Mahlkoenig caters to a niche in industrial coffee grinders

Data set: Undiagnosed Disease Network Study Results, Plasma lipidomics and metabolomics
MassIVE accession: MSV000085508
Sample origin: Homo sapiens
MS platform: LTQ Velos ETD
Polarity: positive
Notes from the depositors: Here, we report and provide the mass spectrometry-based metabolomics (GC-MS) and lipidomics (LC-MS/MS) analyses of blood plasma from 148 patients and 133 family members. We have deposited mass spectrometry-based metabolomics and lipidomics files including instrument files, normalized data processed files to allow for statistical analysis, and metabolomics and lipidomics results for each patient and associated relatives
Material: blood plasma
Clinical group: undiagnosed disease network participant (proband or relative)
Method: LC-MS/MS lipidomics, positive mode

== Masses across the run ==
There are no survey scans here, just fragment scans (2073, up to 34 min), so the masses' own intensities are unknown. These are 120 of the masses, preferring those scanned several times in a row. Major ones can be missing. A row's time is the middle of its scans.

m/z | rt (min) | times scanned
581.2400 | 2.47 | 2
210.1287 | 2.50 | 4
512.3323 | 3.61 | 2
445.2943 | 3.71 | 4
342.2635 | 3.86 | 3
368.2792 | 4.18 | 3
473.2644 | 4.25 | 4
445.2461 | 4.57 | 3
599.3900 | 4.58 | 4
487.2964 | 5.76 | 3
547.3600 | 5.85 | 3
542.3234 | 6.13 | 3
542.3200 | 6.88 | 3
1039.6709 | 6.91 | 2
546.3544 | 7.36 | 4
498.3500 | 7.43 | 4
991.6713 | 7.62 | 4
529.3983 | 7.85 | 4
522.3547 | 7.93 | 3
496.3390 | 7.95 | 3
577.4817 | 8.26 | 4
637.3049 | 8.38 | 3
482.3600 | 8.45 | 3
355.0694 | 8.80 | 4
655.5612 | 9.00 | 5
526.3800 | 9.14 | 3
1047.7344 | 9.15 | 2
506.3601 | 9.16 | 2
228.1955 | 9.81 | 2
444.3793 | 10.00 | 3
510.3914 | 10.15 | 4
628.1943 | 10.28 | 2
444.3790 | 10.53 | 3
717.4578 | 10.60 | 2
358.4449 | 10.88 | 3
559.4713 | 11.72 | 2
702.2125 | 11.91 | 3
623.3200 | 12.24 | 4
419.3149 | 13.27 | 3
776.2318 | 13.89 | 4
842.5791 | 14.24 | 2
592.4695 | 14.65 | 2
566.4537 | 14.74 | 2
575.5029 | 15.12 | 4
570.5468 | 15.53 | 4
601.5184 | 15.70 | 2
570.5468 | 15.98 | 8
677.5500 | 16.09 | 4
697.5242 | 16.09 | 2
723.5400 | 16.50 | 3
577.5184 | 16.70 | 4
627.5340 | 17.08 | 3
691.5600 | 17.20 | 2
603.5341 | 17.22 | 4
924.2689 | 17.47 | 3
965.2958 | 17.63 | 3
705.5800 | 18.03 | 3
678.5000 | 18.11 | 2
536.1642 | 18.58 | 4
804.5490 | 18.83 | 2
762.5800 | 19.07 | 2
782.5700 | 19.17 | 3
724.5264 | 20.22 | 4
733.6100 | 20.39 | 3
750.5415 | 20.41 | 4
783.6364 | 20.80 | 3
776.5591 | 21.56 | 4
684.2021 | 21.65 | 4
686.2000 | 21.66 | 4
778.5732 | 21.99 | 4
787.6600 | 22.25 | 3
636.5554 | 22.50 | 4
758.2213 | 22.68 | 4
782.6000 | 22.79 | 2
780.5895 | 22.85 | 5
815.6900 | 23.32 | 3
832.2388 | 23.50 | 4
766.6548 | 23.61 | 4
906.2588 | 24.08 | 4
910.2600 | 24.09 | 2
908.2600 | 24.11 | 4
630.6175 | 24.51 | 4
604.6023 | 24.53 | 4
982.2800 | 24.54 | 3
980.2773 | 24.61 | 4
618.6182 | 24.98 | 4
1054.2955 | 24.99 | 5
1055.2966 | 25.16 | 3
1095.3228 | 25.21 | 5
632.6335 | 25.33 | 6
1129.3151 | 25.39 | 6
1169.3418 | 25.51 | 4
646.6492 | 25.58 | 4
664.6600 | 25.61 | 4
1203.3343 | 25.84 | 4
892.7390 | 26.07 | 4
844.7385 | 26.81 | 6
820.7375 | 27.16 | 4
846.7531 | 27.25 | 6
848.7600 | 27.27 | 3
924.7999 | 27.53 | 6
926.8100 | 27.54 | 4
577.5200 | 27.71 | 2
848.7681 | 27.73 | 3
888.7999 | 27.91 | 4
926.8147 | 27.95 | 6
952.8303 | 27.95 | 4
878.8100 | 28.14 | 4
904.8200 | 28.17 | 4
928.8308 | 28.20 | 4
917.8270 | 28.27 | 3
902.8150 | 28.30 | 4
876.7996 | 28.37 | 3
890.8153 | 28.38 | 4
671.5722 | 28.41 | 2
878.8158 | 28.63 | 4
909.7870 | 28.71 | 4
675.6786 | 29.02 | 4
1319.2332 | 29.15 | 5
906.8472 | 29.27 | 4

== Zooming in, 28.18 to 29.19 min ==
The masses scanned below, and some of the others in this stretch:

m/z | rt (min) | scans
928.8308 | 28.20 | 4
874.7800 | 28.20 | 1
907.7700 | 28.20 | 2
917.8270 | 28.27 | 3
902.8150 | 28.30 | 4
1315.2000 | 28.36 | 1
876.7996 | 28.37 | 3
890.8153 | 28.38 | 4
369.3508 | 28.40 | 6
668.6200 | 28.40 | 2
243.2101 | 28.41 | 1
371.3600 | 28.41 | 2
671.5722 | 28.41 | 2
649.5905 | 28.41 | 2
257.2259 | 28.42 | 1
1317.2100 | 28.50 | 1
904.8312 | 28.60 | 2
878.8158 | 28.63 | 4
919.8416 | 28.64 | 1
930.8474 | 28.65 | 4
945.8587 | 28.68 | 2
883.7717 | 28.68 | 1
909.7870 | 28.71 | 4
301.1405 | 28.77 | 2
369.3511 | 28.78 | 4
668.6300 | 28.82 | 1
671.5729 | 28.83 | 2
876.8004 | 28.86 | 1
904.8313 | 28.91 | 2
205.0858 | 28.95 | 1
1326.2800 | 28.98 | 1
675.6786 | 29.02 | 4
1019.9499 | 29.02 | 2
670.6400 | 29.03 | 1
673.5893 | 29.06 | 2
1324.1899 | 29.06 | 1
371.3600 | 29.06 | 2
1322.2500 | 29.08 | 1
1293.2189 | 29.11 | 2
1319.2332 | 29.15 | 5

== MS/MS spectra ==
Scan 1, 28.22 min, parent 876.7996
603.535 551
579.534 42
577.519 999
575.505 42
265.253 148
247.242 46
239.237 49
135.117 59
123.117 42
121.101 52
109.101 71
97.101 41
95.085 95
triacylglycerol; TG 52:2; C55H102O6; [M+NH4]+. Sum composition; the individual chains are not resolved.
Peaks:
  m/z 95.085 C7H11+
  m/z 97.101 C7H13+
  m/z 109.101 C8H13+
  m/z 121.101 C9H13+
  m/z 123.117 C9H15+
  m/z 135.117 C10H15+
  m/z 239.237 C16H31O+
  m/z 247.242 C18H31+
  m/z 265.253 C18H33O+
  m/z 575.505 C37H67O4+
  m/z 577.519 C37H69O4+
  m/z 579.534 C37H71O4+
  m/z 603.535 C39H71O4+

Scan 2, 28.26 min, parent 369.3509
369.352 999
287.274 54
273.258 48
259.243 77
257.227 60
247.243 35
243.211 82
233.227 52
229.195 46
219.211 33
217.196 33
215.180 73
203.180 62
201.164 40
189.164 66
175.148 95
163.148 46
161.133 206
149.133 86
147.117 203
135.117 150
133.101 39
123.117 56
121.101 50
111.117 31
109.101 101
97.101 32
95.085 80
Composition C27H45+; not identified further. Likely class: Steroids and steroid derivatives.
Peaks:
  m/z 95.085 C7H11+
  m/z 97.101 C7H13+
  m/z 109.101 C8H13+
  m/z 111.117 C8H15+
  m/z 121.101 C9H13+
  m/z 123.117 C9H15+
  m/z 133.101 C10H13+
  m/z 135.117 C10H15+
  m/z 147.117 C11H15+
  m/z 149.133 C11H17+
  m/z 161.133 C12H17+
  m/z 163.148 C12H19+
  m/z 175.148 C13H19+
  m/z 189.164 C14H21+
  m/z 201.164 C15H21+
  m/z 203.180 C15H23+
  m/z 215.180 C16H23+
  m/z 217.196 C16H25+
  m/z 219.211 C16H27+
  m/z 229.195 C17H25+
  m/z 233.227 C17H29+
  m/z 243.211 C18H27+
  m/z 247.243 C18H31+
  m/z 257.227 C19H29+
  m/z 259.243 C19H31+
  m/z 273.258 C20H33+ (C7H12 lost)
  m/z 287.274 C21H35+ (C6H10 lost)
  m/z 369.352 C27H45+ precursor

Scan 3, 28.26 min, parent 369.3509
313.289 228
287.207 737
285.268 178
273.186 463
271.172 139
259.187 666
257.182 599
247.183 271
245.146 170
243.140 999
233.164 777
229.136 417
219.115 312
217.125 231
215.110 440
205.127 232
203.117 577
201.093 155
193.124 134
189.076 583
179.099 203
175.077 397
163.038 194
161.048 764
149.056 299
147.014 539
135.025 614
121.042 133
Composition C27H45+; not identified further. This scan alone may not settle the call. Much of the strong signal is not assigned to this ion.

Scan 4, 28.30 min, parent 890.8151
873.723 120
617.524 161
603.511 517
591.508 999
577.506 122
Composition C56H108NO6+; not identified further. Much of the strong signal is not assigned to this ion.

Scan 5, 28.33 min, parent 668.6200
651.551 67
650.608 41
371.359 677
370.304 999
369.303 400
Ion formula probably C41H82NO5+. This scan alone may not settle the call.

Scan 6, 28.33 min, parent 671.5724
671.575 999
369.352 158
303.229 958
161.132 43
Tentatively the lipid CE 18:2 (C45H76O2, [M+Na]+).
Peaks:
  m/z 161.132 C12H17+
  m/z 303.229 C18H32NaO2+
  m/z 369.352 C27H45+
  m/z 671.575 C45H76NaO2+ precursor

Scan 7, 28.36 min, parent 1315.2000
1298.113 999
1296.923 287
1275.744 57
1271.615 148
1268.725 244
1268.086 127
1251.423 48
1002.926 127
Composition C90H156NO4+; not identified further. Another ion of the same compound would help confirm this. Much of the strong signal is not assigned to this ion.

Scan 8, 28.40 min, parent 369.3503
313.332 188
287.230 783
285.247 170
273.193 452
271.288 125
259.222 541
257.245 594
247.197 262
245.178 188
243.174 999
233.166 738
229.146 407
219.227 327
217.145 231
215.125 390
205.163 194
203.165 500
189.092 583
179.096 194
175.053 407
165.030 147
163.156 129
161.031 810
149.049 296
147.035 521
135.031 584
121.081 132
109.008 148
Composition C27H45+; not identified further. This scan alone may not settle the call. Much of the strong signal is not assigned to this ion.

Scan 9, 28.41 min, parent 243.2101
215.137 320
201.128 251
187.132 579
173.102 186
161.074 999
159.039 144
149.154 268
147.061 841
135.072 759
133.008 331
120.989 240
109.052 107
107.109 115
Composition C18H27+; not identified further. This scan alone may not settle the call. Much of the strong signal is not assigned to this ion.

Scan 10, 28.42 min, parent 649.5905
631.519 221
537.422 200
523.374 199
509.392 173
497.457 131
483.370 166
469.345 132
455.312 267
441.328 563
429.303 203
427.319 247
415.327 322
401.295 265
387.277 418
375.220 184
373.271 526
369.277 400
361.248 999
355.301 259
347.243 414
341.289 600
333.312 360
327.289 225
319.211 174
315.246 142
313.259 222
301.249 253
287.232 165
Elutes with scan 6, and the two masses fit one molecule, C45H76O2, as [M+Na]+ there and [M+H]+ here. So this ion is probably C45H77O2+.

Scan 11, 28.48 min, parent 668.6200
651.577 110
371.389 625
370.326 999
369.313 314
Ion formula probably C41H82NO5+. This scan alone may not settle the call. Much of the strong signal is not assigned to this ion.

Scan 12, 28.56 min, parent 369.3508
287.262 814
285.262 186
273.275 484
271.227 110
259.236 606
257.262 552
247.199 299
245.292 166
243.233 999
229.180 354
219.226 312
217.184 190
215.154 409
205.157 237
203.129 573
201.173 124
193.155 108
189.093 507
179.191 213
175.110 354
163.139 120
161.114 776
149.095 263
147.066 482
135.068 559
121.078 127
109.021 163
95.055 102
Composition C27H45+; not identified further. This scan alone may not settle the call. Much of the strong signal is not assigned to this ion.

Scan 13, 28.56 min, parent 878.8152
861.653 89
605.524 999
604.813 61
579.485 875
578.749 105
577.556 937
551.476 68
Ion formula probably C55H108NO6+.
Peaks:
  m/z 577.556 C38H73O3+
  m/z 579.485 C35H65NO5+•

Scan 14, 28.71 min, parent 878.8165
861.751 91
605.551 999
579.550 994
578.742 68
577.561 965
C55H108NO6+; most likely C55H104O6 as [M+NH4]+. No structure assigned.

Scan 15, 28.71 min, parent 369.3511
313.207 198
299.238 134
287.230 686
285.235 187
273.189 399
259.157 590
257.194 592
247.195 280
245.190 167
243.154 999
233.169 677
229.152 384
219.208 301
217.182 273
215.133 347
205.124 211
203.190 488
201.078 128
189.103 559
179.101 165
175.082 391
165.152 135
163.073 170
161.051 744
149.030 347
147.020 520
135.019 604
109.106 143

When it comes to coffee grinding innovation, few companies have pioneered on so many fronts as Mahlkoenig. At the retail level, the company partnered with roasting giants around the world to encourage self-serve grinding on grocery shelves. At the hotel, restaurant and café (HORECA) level, Mahlkoenig drew a few raised eyebrows back in 2000 when they introduced the first grind-on-demand machine. Five years ago, the company further pushed the innovation front, with Radio Frequency Identification Technology (RFID) that locked cafés into only grinding as much coffee as they purchased from their roasters. In addition to innovating in these markets, Christian Klatt, Product Manager for Mahlkoenig, says that the company’s efforts in the industrial space have filled a necessary niche for mid-volume commercial roasters. With the choice of grinder largely dependent on grind speed, capacity, and, naturally, budget, Klatt says there has been a rift between the highest capacity retail grinder and industrial roller mill grinders. Klatt explains that companies looking to grind from 100 – 300 kilograms a day of coffee could probably use Mahlkoenig’s largest size retail grinder. However, for companies looking to grind 150 – 450 kilograms an hour, then an industrial grinder is absolutely vital to keep up with that level of capacity. To fill in that gap, Mahlkoenig offers the DK27 disc grinder. “These disc grinders are great for filling that gap between retail and roller mill grinders,” Klatt says. “For a roaster who’s grinding 400 kilograms a day, it doesn’t make sense to make such a high level of investment. It’s better to get a simple machine that’s going to minimise costs.”  Klatt points out that major companies looking to grind around the clock are more likely to opt for roller mill grinders. However, at a quarter of the price flat disc grinders are ideal for companies working in volumes of up to 450 kilograms an hour. Price considerations further come into play with flat disc grinders when companies are budgeting for servicing. Klatt explains that disc grinders are easier, quicker and cheaper to maintain, and can often be serviced in-house. With roller-mill grinders, an off-site skilled technician is often required, leading to higher costs and more equipment downtime. The durability of roller grinders over disc grinders is often cited as a major advantage, but in this regard Klatt cites Mahlkoenig’s efforts in durable disc materials. While the standard steel discs work great on “clean” coffee – i.e. coffee that has been properly filtered for sand, rocks and other by-products – he says when coffee has not been as well cleaned, steel discs can rapidly go blunt. In these cases, Mahlkoenig offers the option of upgrading to cast steel discs. These more durable discs are worth the extra investment, Klatt says, especially in markets where the coffee going through the machines may be a little “rougher”. Compared to the steel discs which grind at a speed of 280 – 300 kilograms an hour, cast steel discs are a bit slower at 230 – 250 kilograms an hour. However, the durability of the material means these discs stay sharp, and have a longer lifetime than steel discs. For even longer lifetimes, Mahlkoenig offers an additional upgrade to the tungsten carbide discs. With a grind speed of 260 – 280 kilograms per hour, these discs work at a speed and volume capacity similar to steel discs, with an impressive 18 times the lifetime. As a significantly higher investment, Klatt says companies looking for durable grinders, especially in markets where coffee may not be “as clean”, should consider these carbide options. Mahlkoenig’s industrial grinders can be fitted for ultra-fine Turkish coffee grinding. The company’s steel Turkish discs can grind particle sizes of 90 – 1200 micrometres, at a capacity of 180 kilograms per hour. Alternatively, the up-scaled, longer-life carbide Turkish fine discs can grind down to the same sizes, but at a capacity of 220 kilograms per hour. At such a sophisticated level of grinding, Klatt says Mahlkoenig sales representative around the world can help with adjustment and maintenance. In addition to this network of representatives, the company has offices in the United States, France, Italy, United Kingdom, China, Australia, Scandinavia, Japan, Switzerland and India. “Our sales representatives have undergone an extensive training program,” he says. “They can fit all our versions and adaptations to the customers needs. Most of them can put together an industrial grinder from scratch.” The key to a successful grinder, Klatt says, is one that will ensure a smooth flow of operation. A break of a few hours can lead to a significant loss of capital and resources for any level of business. “Everything has to work together. You can’t have a grinder that’s blocking up every day,” says Klatt. As Mahlkoenig produces every part of its grinders in-house in Germany, Klatt says the company is able to adapt the grinders to individual customer needs. The company offers six basic models of industrial grinders, however with at least 100 adaptations available on each model, tailored to individual clients.   “We’re always looking for new solutions,” says Klatt.  Outside the industrial area, Mahlkoenig’s efforts in innovation continue to push the forefront of the coffee community. With a goal to invest in research and innovation, in 2009 the company partnered with Marco Beverage Systems Ltd., an Ireland-based specialty coffee equipment developer known for its exact water brewing device the Uber Boiler. Together, they worked on a grind profile project to help limit fines in filter coffee. Discovering that many of these finer grinds are extracted via screw holes in the grinder, the company developed discs that fit together magnetically. The result is the Ubergrinder exclusive to Marco as an advancement of the Tanzania grinder, that improves freshly ground coffee for popular brew methods. In working across the depth of the coffee industry – from niche specialty coffee to the industrial scale – Klatt says Mahlkoenig is able to offer a unique level of expertise in the industry. “From the ‘coffee geeks’ in the industry, we hear a lot of about the finer refinements we need to make. For the chains we need to deliver 200 grinders that produce to the exact same setting. For retail we consistently improve our user interface,” he says. “All these segments of coffee really give completely different inputs, that we’re able to use to improve all of our products across the board.”